tcpdump prints a description of the contents of packets on a network interface which match a given boolean expression. It can also be run with the -w flag, which causes it to save the packet data to a file for later analysis, and/or with the -r flag, which causes it to read from a saved packet file rather than to read packets from a network interface. In all cases, only packets which match the expression will be processed by tcpdump. tcpdump logs more than just TCP, IP, or ethernet packets, but has a whole suite of decoders, including ones for USB.
libstream is a fast I/O stream library written in C. It supports common stringstream operations such as read(), write(), and peak(). Instead of using one large buffer, libstream splits its internal buffer into a linked list of fixed-size chunks, thus featuring a more efficient memory footprint. There are no external dependencies.
dnscrypt-proxy acts as a DNS proxy between a regular client, like a DNS cache or an operating system stub resolver, and a DNSCrypt-aware resolver, like OpenDNS. The DNSCrypt protocol focuses on securing communications between a client and its first-level resolver. While not providing end-to-end security, it protects the local network (which is often the weakest link in the chain) against man-in-the-middle attacks. It also provides some confidentiality to DNS queries.
Libntoh aims to be a user-friendly library to provide an easy way to perform defragmentation and reassembly of network/transport protocols. It is intended to provide a flexible, thread-safe, and highly configurable environment for the user. It performs IP defragmentation and TCP reassembly.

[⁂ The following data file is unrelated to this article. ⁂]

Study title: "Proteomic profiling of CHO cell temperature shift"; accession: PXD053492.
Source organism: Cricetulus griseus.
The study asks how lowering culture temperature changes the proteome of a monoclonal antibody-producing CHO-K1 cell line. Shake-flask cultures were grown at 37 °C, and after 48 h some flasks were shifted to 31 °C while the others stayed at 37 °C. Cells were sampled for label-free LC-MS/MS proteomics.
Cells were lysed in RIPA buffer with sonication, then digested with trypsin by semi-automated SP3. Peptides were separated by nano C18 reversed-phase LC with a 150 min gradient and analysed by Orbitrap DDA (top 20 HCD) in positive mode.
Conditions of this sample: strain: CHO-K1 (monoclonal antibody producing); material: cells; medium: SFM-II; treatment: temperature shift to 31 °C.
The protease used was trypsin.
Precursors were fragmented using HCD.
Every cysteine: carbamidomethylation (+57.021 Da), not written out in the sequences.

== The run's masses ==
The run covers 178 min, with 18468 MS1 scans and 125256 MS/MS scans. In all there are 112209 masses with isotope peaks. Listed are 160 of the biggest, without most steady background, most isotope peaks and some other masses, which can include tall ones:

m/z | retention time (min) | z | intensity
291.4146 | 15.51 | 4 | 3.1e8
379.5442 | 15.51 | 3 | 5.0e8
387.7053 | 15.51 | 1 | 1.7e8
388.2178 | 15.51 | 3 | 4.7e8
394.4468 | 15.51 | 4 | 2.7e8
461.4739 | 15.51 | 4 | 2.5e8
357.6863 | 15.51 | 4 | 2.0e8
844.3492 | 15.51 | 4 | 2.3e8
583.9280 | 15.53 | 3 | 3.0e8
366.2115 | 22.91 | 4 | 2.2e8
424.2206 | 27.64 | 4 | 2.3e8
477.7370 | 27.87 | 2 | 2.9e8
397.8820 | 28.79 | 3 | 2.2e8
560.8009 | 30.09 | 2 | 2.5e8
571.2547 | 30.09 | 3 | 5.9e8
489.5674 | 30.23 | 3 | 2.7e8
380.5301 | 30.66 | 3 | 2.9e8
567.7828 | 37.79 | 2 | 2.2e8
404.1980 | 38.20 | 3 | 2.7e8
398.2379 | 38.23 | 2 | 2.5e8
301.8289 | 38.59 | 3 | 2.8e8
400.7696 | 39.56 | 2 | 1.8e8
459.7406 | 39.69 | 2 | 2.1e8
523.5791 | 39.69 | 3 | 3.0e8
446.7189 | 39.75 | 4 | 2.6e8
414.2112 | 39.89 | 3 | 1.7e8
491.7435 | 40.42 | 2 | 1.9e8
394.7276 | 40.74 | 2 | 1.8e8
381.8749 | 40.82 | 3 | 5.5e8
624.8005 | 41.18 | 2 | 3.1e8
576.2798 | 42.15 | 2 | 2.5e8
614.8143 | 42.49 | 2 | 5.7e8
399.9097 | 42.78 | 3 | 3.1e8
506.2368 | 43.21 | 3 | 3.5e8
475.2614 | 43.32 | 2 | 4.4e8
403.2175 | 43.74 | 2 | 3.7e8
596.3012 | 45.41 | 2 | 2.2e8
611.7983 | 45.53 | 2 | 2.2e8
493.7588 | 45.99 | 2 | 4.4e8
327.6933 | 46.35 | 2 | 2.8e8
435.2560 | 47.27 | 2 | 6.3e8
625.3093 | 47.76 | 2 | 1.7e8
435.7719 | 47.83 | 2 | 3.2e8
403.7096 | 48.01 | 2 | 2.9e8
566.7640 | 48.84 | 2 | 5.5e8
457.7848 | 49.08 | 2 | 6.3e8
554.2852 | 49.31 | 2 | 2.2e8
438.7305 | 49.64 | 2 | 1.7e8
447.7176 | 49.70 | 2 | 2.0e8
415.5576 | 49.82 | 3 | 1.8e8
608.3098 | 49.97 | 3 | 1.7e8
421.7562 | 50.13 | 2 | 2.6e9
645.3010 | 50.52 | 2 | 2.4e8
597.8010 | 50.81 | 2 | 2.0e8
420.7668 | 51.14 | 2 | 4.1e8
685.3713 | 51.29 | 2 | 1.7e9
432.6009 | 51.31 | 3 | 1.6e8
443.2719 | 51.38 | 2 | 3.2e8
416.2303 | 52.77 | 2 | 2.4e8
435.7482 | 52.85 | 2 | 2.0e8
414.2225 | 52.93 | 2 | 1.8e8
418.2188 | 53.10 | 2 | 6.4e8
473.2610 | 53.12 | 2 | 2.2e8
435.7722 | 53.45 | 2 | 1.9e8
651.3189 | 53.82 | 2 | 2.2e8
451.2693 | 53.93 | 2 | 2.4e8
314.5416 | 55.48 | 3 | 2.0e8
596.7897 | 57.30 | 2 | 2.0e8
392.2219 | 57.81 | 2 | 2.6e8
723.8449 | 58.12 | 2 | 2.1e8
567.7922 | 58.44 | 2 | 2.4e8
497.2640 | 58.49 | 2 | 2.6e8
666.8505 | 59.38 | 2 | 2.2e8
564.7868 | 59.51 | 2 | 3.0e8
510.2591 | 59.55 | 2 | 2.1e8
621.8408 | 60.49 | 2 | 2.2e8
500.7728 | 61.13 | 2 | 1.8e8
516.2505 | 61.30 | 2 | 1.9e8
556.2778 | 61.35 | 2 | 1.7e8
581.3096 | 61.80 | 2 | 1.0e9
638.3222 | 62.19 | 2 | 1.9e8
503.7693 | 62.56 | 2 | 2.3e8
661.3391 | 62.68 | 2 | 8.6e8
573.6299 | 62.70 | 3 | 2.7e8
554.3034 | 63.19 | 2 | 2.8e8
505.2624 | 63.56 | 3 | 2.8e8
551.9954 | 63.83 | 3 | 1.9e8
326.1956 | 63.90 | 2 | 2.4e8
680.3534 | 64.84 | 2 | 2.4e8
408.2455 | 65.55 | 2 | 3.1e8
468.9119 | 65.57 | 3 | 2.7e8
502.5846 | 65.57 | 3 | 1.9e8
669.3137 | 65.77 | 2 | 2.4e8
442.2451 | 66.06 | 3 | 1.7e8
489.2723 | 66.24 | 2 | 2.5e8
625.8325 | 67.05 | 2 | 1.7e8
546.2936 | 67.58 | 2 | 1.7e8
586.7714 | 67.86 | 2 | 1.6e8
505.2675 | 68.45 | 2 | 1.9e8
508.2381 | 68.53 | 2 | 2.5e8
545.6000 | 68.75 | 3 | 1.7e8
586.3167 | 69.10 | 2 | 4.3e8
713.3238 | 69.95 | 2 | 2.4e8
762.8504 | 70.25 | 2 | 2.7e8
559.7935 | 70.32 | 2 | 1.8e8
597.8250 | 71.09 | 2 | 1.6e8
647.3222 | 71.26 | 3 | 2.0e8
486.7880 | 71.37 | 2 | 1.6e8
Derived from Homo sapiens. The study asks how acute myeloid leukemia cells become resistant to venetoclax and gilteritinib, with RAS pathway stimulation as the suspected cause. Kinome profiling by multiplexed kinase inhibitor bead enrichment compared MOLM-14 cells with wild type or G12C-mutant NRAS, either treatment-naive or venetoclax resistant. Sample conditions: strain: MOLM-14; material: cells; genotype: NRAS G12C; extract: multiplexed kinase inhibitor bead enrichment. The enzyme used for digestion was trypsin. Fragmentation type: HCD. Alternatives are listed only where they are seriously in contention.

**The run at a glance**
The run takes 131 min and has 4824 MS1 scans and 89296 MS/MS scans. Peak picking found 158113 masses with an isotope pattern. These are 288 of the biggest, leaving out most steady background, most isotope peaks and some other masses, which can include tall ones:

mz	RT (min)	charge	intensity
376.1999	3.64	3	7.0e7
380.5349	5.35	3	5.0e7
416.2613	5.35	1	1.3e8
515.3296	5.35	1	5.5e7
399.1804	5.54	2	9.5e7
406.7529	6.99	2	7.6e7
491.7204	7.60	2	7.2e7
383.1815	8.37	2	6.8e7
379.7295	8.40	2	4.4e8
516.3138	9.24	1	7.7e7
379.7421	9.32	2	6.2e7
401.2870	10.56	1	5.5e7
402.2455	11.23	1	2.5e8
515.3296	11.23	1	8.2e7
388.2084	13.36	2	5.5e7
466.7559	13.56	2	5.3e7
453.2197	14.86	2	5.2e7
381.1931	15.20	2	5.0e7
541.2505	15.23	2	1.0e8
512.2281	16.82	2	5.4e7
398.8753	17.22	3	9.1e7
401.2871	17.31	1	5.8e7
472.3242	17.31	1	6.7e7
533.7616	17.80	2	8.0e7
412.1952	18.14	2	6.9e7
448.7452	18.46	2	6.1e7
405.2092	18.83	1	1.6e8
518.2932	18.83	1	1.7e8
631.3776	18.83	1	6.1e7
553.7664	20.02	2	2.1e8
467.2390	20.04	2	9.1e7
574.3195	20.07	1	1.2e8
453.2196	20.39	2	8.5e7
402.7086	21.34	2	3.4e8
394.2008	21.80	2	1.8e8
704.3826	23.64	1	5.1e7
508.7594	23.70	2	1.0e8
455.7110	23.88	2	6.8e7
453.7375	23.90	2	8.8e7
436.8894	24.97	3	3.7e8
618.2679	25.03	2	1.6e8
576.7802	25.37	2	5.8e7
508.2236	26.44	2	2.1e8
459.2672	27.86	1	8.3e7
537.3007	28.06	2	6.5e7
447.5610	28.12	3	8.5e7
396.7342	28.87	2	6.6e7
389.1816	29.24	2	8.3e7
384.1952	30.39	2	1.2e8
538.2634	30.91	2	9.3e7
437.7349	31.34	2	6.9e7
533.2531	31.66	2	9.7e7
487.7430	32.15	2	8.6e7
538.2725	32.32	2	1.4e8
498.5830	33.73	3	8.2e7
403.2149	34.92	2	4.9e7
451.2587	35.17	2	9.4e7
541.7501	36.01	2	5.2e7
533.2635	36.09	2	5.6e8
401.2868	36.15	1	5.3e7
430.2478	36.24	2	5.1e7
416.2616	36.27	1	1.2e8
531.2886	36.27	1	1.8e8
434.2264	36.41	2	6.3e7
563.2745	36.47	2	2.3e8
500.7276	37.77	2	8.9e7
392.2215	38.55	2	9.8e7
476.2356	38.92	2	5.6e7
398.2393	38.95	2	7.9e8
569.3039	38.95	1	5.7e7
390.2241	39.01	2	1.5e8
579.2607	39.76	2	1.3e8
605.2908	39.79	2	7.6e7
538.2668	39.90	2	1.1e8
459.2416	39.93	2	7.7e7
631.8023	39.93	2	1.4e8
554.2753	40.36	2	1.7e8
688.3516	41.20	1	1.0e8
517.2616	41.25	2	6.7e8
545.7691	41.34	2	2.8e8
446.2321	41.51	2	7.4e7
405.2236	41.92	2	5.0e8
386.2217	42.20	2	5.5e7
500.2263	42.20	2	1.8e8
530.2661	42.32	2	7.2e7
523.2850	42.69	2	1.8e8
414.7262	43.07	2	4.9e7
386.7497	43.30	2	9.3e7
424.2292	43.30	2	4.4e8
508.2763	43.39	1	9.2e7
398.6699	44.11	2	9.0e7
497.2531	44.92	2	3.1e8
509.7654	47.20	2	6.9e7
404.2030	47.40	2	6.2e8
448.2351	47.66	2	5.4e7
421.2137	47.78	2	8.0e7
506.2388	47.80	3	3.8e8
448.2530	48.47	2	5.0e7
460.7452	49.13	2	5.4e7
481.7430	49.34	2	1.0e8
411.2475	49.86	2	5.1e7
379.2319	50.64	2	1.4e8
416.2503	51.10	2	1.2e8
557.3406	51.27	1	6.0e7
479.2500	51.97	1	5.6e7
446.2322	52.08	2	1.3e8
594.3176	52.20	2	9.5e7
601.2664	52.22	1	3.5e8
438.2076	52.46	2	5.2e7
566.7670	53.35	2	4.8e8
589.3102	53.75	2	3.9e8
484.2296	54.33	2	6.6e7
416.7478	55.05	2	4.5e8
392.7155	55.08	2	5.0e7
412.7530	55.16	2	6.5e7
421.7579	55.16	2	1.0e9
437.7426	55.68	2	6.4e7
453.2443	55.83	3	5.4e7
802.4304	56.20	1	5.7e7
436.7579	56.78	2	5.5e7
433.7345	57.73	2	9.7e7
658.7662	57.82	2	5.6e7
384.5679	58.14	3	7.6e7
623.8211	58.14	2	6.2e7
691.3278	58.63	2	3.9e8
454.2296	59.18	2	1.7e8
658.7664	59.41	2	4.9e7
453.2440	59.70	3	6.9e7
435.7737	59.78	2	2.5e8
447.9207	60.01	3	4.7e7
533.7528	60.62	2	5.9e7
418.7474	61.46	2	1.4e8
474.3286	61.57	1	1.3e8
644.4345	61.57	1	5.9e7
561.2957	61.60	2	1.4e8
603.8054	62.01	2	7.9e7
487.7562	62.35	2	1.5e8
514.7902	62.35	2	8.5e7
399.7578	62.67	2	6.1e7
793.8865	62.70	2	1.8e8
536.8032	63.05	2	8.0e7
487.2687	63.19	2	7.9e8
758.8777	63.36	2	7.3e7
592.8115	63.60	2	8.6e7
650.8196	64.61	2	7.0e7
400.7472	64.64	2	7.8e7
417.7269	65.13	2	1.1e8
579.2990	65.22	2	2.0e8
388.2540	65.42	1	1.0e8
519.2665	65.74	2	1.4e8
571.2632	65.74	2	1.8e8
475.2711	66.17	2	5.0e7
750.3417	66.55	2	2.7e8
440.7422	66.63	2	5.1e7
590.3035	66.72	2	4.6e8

ePeriodique is a graphical application which displays the periodic table of the elements. It shows basic data for each element, pictures, Bohr models, and lattice structures. It tries to use the EFL way and provide two themes, one for the desktop (default) and one for small displays (small).
POSIXplorer will help you find, navigate, and open files on Linux, Mac OS, or most POSIX systems. You just type the command and then a regex for which you'd like to search. By default, it searches filenames and excludes class and other data files. It looks recursively down from your current directory. If you'd like to search through file contents, use the '-c' flag. When using -c, after the regex, you can list a file pattern, such as * (the default) to match any file or *.java to match Java files. After searching on your query, it presents a list of results and lets you type a number to select one for opening in the editor you have defined in the EDITOR environment variable, or by default Vim. After quitting the editor, you come back to your results and can continue opening files or execute a new search. To run a new search, just type the query and the script will detect that you did not intend to enter a file number. Note that in content searches with -c, only a new content query can be entered, not a new file filter.